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Opinion: 'Trump's decision to stop supporting Syria's rebels seals their fate'

The US is largely content to fall in line behind Putin’s Assad-centric vision for Syria, writes Aaron Noonan.

Aaron Noonan Middle East analyst

LAST WEEK, IT was reported that United States President Donald Trump had decided to suspend the CIA programme to arm and train rebels fighting against Syrian President Bashar al-Assad’s regime.

In a tweet several days later, Trump confirmed both the existence of the covert operation, and his decision to end it.

Codenamed “Timber Sycamore”, the programme began in earnest in 2013, and was a central tenet of Barack Obama’s policy to oust the embattled Syrian president in favour of the moderate uprising that was born out of the ill-fated Arab Spring. Operated out of secret centres in southern Turkey and Jordan, the programme initially garnered widespread support from both domestic intelligence heads and their Arab counterparts.

US distancing itself from Syria’s problems

However, the United States was fearful of becoming embroiled in another war from which it could not extract itself. Obama therefore had narrow objectives for Syria and Timber Sycamore worked at a diminished capacity to its potential.

Despite supplying hundreds of millions of dollars worth of weapons and supplies to anti-Assad CIA-vetted rebel groups, the administration worried that it would “own” the problem of post-revolution Syria if its sponsored rebels toppled Assad outright, and so only supplied them enough to hopefully force Assad to accept a political solution.

As the introduction of Iranian-backed militias and Russian airstrikes made it clear that Assad would be unlikely to accept anything other than total victory, the administration’s position on Assad’s removal softened. The programme began to lose favour, further accelerated by reports that some weapons supplied had fallen into the hands of al-Qaeda and ISIS associated rebel groups and rogue Jordanian intelligence agents.

What the programme involved

At its height, the programme, in conjunction with Saudi Arabia, provided ammunition and small arms, such as rocket-propelled grenades and AK-47s. Additionally, it provided both training and salaries for rebel fighters, who, as wartime conditions worsened, were at risk of defecting to more extremist groups for better pay.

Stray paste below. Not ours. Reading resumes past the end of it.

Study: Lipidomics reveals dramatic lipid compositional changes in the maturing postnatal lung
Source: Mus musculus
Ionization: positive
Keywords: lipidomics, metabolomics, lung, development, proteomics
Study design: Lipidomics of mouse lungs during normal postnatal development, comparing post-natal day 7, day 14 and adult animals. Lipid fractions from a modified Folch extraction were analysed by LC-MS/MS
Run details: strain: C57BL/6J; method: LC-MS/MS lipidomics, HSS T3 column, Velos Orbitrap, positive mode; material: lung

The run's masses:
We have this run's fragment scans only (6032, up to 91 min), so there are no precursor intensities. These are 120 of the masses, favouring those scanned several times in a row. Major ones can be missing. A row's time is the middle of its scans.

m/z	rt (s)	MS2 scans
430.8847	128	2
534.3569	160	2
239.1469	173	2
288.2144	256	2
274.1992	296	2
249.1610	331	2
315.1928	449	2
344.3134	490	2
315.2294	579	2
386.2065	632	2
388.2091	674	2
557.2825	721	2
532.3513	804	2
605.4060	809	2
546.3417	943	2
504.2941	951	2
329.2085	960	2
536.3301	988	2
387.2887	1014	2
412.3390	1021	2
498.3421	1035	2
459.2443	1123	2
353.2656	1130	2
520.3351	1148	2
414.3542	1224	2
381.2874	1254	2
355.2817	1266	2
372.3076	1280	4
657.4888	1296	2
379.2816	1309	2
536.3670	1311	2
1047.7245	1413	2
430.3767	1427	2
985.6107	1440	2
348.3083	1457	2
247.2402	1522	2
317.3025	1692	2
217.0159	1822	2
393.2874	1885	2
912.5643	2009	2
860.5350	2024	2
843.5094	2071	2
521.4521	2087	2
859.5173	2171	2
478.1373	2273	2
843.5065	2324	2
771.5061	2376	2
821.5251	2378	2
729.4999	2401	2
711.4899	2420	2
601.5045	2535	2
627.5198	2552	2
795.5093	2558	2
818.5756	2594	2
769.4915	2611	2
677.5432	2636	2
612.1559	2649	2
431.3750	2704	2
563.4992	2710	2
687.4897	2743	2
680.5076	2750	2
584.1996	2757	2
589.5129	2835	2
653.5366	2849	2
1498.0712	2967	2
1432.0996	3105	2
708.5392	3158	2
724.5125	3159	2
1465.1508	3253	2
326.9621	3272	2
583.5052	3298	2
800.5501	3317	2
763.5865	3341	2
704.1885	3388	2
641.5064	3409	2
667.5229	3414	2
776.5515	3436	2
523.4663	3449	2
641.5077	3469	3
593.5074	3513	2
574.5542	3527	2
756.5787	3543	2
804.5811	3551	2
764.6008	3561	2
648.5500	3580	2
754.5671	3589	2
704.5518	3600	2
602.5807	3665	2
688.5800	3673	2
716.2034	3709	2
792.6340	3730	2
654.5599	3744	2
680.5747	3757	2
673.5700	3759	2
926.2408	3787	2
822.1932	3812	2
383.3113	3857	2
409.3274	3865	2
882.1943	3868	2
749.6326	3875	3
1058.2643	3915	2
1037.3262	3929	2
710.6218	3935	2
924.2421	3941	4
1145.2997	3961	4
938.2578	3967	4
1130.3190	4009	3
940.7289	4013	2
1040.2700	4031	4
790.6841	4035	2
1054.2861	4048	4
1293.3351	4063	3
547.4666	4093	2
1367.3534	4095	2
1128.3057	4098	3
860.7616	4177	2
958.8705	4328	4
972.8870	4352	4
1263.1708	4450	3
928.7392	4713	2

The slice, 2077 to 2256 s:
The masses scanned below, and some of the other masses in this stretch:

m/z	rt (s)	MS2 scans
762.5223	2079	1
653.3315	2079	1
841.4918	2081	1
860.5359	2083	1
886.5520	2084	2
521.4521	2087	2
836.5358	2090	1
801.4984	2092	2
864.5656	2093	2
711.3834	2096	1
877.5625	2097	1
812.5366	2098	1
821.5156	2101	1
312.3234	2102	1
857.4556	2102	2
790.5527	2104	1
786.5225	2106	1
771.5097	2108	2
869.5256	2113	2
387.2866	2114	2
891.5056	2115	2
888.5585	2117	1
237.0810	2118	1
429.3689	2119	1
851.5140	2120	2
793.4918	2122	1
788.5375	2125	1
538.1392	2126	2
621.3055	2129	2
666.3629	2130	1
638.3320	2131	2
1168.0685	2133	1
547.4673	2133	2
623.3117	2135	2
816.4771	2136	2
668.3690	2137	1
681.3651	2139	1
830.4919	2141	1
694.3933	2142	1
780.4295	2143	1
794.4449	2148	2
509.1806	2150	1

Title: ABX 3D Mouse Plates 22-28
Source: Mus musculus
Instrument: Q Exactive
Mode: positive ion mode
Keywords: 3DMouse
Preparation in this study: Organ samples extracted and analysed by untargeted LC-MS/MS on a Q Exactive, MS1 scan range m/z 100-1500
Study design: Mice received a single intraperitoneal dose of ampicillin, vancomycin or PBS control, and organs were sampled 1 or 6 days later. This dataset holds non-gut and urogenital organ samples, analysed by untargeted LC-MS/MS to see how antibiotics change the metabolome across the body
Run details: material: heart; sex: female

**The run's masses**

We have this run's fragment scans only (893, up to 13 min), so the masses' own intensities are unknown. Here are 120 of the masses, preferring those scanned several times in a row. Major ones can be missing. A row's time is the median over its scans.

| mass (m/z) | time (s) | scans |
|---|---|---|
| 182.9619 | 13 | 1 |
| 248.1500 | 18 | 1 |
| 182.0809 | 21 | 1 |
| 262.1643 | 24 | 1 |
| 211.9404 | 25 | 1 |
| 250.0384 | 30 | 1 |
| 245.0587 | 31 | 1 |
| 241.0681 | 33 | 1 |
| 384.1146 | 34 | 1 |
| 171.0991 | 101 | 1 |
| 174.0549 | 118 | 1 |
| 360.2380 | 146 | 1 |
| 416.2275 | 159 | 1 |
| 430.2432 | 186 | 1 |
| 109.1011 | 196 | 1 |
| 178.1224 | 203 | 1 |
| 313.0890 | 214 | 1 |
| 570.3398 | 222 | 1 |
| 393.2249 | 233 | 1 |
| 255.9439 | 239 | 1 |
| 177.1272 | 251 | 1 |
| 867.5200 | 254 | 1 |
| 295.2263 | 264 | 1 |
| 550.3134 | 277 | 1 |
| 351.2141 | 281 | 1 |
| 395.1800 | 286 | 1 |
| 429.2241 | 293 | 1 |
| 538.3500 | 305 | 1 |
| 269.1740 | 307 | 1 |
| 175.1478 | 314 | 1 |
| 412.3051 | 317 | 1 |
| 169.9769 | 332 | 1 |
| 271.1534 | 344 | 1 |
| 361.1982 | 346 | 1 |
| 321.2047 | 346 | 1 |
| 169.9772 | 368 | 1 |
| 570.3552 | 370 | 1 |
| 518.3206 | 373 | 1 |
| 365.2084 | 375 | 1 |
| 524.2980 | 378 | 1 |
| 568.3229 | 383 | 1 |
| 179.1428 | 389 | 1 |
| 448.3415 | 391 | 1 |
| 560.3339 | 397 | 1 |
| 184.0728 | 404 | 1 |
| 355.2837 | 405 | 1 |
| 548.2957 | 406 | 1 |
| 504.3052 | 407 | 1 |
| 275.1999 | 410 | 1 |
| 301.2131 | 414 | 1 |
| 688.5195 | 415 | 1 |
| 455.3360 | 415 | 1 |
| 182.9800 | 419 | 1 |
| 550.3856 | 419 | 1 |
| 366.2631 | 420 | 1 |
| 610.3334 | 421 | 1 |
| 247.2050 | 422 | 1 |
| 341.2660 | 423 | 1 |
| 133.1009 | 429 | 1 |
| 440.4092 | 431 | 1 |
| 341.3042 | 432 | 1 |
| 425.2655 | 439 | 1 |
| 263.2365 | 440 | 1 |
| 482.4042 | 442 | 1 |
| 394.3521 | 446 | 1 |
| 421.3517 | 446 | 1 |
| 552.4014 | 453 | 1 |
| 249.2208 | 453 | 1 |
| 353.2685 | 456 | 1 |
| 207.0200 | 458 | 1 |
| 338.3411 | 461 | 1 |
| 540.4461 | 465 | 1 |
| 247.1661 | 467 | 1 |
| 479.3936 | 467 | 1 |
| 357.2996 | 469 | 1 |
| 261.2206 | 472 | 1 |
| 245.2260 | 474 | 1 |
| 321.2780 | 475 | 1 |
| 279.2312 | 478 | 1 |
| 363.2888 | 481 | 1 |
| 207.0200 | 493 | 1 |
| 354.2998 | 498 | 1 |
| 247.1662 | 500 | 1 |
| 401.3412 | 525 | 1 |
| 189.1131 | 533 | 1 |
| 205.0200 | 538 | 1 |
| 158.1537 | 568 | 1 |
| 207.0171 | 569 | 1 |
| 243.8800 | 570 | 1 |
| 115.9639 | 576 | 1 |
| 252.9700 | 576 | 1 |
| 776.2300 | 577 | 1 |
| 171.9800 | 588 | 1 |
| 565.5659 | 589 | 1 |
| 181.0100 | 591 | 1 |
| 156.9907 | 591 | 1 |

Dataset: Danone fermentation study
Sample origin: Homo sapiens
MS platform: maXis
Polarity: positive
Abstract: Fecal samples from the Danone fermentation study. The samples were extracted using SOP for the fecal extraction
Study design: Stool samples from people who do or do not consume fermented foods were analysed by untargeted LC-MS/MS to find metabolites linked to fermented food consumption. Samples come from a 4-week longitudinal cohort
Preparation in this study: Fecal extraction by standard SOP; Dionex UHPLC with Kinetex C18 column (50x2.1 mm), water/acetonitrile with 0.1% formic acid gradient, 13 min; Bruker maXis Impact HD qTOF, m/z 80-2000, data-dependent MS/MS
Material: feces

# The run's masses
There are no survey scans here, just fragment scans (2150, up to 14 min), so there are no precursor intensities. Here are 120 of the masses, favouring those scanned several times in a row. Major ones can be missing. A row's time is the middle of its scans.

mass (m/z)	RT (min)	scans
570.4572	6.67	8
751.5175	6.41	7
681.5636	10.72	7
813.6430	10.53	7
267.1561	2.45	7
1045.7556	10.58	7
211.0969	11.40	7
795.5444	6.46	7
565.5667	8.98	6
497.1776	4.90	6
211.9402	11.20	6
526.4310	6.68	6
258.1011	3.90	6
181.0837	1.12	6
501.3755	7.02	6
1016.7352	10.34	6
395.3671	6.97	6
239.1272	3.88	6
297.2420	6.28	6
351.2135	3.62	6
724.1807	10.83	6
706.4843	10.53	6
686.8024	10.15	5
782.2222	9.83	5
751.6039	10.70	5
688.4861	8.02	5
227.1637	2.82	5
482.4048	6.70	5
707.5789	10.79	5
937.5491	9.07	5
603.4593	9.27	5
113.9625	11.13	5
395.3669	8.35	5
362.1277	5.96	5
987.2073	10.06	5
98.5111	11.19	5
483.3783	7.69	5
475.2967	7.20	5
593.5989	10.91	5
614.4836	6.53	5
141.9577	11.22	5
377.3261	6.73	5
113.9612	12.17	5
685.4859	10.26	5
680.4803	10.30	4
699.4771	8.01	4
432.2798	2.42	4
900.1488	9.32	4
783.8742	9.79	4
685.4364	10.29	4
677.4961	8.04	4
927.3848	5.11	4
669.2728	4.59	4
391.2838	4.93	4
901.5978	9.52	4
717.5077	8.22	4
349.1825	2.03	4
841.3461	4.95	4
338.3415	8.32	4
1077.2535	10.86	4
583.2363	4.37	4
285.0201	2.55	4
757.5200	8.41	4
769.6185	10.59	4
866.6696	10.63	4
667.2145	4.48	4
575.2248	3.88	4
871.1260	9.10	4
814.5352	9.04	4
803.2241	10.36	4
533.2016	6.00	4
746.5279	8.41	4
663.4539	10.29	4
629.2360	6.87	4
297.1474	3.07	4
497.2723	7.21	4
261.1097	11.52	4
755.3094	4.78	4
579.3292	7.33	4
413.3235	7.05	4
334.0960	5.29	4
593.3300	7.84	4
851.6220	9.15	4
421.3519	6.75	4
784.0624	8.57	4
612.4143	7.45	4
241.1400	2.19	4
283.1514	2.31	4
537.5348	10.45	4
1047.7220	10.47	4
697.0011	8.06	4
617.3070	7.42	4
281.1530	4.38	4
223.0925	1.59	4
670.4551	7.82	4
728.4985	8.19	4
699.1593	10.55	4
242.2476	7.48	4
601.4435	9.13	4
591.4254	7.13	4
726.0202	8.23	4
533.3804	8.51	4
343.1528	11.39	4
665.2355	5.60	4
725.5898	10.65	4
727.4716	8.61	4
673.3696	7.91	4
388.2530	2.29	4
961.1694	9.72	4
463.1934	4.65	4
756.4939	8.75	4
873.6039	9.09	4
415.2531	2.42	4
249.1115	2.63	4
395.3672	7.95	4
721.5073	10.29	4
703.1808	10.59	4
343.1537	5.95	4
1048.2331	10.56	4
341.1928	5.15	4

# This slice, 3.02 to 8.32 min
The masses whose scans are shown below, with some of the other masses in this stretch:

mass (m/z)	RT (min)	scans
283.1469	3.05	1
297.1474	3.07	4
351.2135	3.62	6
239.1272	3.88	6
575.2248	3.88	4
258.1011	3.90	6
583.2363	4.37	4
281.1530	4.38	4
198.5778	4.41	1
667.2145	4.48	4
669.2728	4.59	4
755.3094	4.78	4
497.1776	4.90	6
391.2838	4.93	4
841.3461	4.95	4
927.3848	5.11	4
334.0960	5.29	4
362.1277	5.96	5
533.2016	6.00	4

Perhaps the most recognisable weapon associated with the supply mission is the American-made BGM-71 TOW anti-tank missile. The weapon has been supplied to several dozen Free Syrian Army associated groups, but due to the immense fluidity of rebel group associations, the weapon has seen some groups supplied adopt a more extremist position as the war progresses.

Most notable among these is Nour al-Din al-Zenki (NDZ) an initially moderate group who received the missiles, before joining al-Qaeda associated Hay’at Tahrir al-Sham (HTS) in January of this year. Reflecting the fluctuating alliances, NDZ broke ties with HTS last week due to rebel infighting in the Idlib governorate.

A concession to Putin?

President Trump’s decision to end the programme came after the G20 summit, where he met with Russian President Vladimir Putin at least twice.

The end of the programme is a large concession to Putin, but is also the culmination of years of half-baked Syria policy, that began with Obama, of framing the conflict in purely counter-terrorist anti-ISIS terms and avoided tackling the much messier problem of Assad.

For Putin, the train and equip mission was a thorn in his side, as he backs Assad with airstrikes and has proffered the view that all anti-Assad groups are “terrorists”, yet also wants to avoid direct conflict with the United States. Now, with the moderate opposition already severely weakened by pro-Assad militia and Russian airstrikes on one side, and the extremist groups which are now subsuming it on the other, Trump’s decision to no longer support them all but seals their fate.

Timber Sycamore was arguably on its way to being defunct even before Trump took office, but his decision to end the programme entirely shows that the US is largely content to fall in line behind Putin’s Assad-centric vision for Syria.

Aaron Noonan is a Middle East analyst from Ireland, focusing on Syria, Iraq and Western military engagement in the region. He tweets at @custerdome and also has a blog.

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About the author:

Aaron Noonan  / Middle East analyst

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